So yesterday I didn't feel good at all and didn't journal. We went to the Project and met the families, then the guys and I cleared some brush. I wasn't feeling at all well, so I had to take it easy the rest of the day. We played with the kids, and visited the classrooms. One class sang songs about numbers and one mentioned elephants. I started a game of Red Light, Green Light. But by the time we had lunch, I was burnt, dehydrated and still upset in the digestive track. The rest of the day at the project, I tried to work only in shade, and helped Shannon and a father at the Project, Pedro, tear down some metal structure to salvage the material. I slept through dinner and church, then showered, met up with the team and debriefed on the day.
This morning was interesting... and entertaining (at least it will be when I and others read about it). I got up and, not one minute later, soiled myself. I should have been more precautious since the day before I had the runs. Well, it ran alright, right down my leg. So I was in a frustrated mood this morning going to the Project. I decided to take it very easy, to drink much more water, and use sunblock religiously. We first played with the kids. I was feeling lifted in spirits already, so I braved it and played some futbol with the kids. Then we worked on making tables while the kids were in class. We used planers and sandpaper to smoothe boards out while some of the men of the group welded some metal together for the legs. Pedro, the man I helped yesterday, was in charge of the welding. Anyways, after the table work, we had lunch, then had our devotional book time and then a tour of the Project, seeing where the families lived and how they grew crops. We learned a lot of history, how some mothers are raising kids on their own since the fathers are abusive. One father, actually, sold all the families possessions and comes back every night to sleep in the house. The rest of the family is gone, at a safe house until the father leaves. Hopefully the trial against him will go well, but the judges are corrupt, it could go bad if he's paid off.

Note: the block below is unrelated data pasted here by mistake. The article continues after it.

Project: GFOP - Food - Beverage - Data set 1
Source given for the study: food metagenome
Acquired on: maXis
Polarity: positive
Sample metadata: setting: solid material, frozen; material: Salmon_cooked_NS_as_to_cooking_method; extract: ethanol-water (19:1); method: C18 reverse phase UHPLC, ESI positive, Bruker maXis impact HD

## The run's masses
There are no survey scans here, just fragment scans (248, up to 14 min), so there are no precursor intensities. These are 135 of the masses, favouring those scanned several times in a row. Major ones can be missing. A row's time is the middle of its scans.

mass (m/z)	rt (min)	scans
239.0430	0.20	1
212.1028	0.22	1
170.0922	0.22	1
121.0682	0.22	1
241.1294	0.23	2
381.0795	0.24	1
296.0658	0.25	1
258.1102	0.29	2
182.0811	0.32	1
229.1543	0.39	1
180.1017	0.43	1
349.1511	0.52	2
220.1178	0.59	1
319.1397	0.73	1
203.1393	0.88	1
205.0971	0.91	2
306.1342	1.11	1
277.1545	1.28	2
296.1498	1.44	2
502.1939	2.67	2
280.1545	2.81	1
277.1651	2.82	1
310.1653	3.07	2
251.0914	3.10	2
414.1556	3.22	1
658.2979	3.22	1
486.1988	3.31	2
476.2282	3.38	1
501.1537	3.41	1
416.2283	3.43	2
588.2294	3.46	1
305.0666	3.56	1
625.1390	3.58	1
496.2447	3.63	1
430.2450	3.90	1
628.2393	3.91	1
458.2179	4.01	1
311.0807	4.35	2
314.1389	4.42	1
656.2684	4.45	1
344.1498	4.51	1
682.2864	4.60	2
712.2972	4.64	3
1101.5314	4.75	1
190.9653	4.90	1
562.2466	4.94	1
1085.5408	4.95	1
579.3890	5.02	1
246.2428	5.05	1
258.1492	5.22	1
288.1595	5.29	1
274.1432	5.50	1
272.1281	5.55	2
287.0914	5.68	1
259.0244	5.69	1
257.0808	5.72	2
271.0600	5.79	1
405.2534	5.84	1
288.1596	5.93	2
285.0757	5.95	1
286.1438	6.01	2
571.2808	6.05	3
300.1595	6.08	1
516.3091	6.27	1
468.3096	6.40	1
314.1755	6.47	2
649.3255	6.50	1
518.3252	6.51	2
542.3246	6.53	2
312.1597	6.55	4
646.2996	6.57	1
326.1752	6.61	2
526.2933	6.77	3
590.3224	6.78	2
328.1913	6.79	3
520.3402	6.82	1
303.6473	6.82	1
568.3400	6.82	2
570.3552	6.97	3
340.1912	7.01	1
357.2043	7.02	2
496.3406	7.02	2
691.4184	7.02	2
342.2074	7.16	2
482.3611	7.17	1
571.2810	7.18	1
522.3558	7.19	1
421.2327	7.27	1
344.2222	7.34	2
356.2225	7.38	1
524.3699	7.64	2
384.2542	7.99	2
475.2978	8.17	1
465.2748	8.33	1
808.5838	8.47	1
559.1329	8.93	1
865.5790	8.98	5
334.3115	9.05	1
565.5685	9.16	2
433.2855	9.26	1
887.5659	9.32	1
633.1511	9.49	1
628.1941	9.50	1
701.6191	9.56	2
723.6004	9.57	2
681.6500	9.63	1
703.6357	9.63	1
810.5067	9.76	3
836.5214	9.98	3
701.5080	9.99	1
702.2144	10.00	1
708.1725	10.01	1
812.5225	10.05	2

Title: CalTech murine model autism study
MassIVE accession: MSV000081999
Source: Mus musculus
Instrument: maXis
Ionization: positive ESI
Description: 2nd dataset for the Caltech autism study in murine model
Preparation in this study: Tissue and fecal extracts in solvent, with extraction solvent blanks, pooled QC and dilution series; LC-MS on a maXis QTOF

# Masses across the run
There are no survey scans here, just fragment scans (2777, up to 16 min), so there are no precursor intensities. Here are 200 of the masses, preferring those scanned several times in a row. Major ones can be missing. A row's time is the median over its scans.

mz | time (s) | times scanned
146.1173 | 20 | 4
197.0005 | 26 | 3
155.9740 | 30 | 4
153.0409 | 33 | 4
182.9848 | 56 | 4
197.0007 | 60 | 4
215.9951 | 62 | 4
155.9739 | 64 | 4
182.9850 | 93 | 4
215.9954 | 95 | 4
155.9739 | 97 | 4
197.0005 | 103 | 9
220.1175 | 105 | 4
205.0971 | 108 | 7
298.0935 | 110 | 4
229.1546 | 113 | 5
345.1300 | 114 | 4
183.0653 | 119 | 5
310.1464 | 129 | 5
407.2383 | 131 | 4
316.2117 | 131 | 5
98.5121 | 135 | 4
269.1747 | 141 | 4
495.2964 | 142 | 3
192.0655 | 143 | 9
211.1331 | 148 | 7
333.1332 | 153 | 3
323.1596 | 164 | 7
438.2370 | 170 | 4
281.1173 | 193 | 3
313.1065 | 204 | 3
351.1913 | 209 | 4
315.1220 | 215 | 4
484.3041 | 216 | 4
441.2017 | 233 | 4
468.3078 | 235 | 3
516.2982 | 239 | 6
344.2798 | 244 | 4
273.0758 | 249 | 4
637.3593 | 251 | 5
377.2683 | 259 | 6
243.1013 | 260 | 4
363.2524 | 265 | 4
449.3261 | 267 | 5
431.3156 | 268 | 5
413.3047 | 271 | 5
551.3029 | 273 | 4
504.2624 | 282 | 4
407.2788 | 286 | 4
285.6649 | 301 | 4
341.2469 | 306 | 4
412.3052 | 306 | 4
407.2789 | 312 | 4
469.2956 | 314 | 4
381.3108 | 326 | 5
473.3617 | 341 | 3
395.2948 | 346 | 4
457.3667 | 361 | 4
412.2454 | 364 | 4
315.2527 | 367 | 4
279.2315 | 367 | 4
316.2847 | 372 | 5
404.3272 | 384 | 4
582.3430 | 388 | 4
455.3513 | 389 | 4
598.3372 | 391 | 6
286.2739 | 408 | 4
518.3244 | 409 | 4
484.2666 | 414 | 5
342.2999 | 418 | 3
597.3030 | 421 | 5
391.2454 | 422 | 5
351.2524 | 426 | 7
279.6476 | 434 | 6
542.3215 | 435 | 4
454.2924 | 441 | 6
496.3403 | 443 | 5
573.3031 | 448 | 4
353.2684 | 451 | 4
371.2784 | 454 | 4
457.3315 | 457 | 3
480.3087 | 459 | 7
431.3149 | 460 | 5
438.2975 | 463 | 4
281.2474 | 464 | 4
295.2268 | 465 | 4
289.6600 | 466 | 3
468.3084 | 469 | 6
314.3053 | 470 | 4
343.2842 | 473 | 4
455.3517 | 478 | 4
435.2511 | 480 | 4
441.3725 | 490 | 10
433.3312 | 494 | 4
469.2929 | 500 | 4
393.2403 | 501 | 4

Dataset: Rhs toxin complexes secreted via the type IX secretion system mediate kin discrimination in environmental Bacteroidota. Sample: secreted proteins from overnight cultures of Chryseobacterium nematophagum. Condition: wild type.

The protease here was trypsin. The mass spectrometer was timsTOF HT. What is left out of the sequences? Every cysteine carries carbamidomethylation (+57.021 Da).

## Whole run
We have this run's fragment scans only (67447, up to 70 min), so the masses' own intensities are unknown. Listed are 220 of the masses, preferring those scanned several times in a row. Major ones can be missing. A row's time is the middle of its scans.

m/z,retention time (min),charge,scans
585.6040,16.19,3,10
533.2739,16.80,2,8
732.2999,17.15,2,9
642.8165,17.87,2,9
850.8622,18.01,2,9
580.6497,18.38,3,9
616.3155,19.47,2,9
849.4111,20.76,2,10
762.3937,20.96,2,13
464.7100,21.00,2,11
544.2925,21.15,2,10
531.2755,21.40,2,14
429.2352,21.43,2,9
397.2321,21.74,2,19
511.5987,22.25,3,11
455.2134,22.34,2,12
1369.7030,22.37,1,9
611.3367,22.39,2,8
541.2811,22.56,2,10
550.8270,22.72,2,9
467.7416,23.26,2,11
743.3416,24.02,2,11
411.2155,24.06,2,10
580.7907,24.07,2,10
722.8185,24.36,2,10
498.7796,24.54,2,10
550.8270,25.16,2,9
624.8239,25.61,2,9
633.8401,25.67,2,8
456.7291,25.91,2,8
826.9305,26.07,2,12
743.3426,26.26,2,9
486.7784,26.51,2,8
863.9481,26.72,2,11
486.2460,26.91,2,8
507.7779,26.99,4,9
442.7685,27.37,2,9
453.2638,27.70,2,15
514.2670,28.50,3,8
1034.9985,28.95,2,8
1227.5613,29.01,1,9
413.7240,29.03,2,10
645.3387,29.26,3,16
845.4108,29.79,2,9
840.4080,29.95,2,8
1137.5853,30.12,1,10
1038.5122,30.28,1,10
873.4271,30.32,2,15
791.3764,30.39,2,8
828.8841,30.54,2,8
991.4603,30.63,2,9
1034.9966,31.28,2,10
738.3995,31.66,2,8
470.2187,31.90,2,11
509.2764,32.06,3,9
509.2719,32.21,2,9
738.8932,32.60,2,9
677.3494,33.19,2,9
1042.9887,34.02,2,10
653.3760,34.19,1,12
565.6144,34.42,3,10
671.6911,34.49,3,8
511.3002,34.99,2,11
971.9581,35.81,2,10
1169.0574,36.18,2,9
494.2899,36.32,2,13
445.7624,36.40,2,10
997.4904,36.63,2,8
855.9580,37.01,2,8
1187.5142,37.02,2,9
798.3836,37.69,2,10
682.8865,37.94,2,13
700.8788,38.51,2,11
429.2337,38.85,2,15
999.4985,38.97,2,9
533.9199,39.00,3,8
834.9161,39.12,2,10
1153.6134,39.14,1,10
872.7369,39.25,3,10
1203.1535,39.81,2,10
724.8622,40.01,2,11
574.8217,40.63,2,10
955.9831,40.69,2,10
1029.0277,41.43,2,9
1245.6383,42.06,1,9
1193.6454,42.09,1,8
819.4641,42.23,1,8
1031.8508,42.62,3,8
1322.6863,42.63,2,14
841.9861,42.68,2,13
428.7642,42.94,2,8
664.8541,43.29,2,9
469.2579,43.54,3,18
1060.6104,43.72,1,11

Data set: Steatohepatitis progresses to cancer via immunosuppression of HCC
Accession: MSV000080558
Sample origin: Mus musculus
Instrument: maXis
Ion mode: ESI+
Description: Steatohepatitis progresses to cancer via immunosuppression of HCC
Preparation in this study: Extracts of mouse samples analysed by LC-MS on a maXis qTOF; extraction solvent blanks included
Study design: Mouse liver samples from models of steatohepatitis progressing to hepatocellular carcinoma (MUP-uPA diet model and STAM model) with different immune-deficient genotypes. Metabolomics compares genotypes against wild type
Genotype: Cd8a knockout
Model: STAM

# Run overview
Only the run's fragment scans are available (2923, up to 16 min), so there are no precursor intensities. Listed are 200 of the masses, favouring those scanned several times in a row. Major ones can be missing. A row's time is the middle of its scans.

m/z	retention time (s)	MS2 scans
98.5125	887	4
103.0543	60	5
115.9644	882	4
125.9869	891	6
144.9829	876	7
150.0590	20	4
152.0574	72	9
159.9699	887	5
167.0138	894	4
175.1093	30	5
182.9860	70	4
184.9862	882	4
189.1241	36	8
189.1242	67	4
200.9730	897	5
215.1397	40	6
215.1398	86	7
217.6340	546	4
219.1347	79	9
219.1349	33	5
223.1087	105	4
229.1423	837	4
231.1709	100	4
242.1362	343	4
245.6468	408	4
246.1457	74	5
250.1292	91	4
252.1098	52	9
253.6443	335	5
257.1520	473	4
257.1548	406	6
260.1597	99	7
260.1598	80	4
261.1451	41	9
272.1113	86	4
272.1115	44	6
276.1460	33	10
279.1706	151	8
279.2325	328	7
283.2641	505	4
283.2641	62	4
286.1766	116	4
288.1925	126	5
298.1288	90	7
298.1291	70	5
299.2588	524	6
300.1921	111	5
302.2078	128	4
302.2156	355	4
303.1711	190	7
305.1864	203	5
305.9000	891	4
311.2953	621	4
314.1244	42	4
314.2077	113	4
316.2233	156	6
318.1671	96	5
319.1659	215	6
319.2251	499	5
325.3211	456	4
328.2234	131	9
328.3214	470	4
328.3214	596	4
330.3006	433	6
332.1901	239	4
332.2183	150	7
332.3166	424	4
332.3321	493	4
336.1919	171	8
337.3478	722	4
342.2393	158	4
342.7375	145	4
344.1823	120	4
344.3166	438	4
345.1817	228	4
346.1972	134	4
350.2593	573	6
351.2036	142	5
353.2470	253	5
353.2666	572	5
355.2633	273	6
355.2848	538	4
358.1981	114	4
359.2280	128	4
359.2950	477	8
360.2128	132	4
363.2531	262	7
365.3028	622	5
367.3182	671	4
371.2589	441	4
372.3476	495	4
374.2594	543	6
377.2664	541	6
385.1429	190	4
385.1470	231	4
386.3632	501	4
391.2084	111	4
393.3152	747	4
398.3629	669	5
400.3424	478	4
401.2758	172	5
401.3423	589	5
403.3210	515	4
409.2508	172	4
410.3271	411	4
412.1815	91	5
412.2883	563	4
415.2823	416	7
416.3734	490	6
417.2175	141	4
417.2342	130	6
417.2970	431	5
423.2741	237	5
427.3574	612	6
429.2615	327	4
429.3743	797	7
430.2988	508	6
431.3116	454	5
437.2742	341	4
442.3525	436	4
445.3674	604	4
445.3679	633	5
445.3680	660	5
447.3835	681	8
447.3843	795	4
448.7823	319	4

Another mother kicked out a father for killing three puppies in front of the kids. They were all abused, but that was the last straw. He comes back occasionally, which frightens the children a lot. Another family was at the Project but left to live in the dump again. A boy Wilmer fell asleep, so the mother covered him with cardboard to protect him from the sun and dust... a truck ran him over. They moved back to be closer to the grave and hopefully will continue to see the benefit of living there. Pedro's family had three children who died from poisoned peanuts they found in the dump. They came to the project a little over a year ago, and their youngest, David, was very mal-nourished. Today, he can walk, be away from his mom and is doing great.
We really connected with the kids today. I made my Donald Duck voice for them, which was a big hit for them, and my other fun noises. When we took the tour, we gave them piggy back rides and shoulder rides. Oh, we also did crafts today by making picture frames with popcicle sticks, glitter, stickers markers, and foam shapes. They liked that a lot. It was nice to see the kids opened up and enjoying our affection. The language barrier is nearly a non-issue now, which is a huge blessing. Holding one's hand and spinning them around while on my shoulders says more than words can. And it's not that we're not speaking. We're able to say and understand more and more.
Today was a great day. I learned today that there is a place for joy in all situations. When I felt frustrated and worried I wouldn't feel better, I gave my situation to God and praised Him regardless of my state, trusting He planned my ordeal for a reason. Things got better, but my joy in being here was constant, my joy of God's faithfulness never wavered.
Now back at the house, I look forward to spending some time, washing some clothes, windin own and hanging out.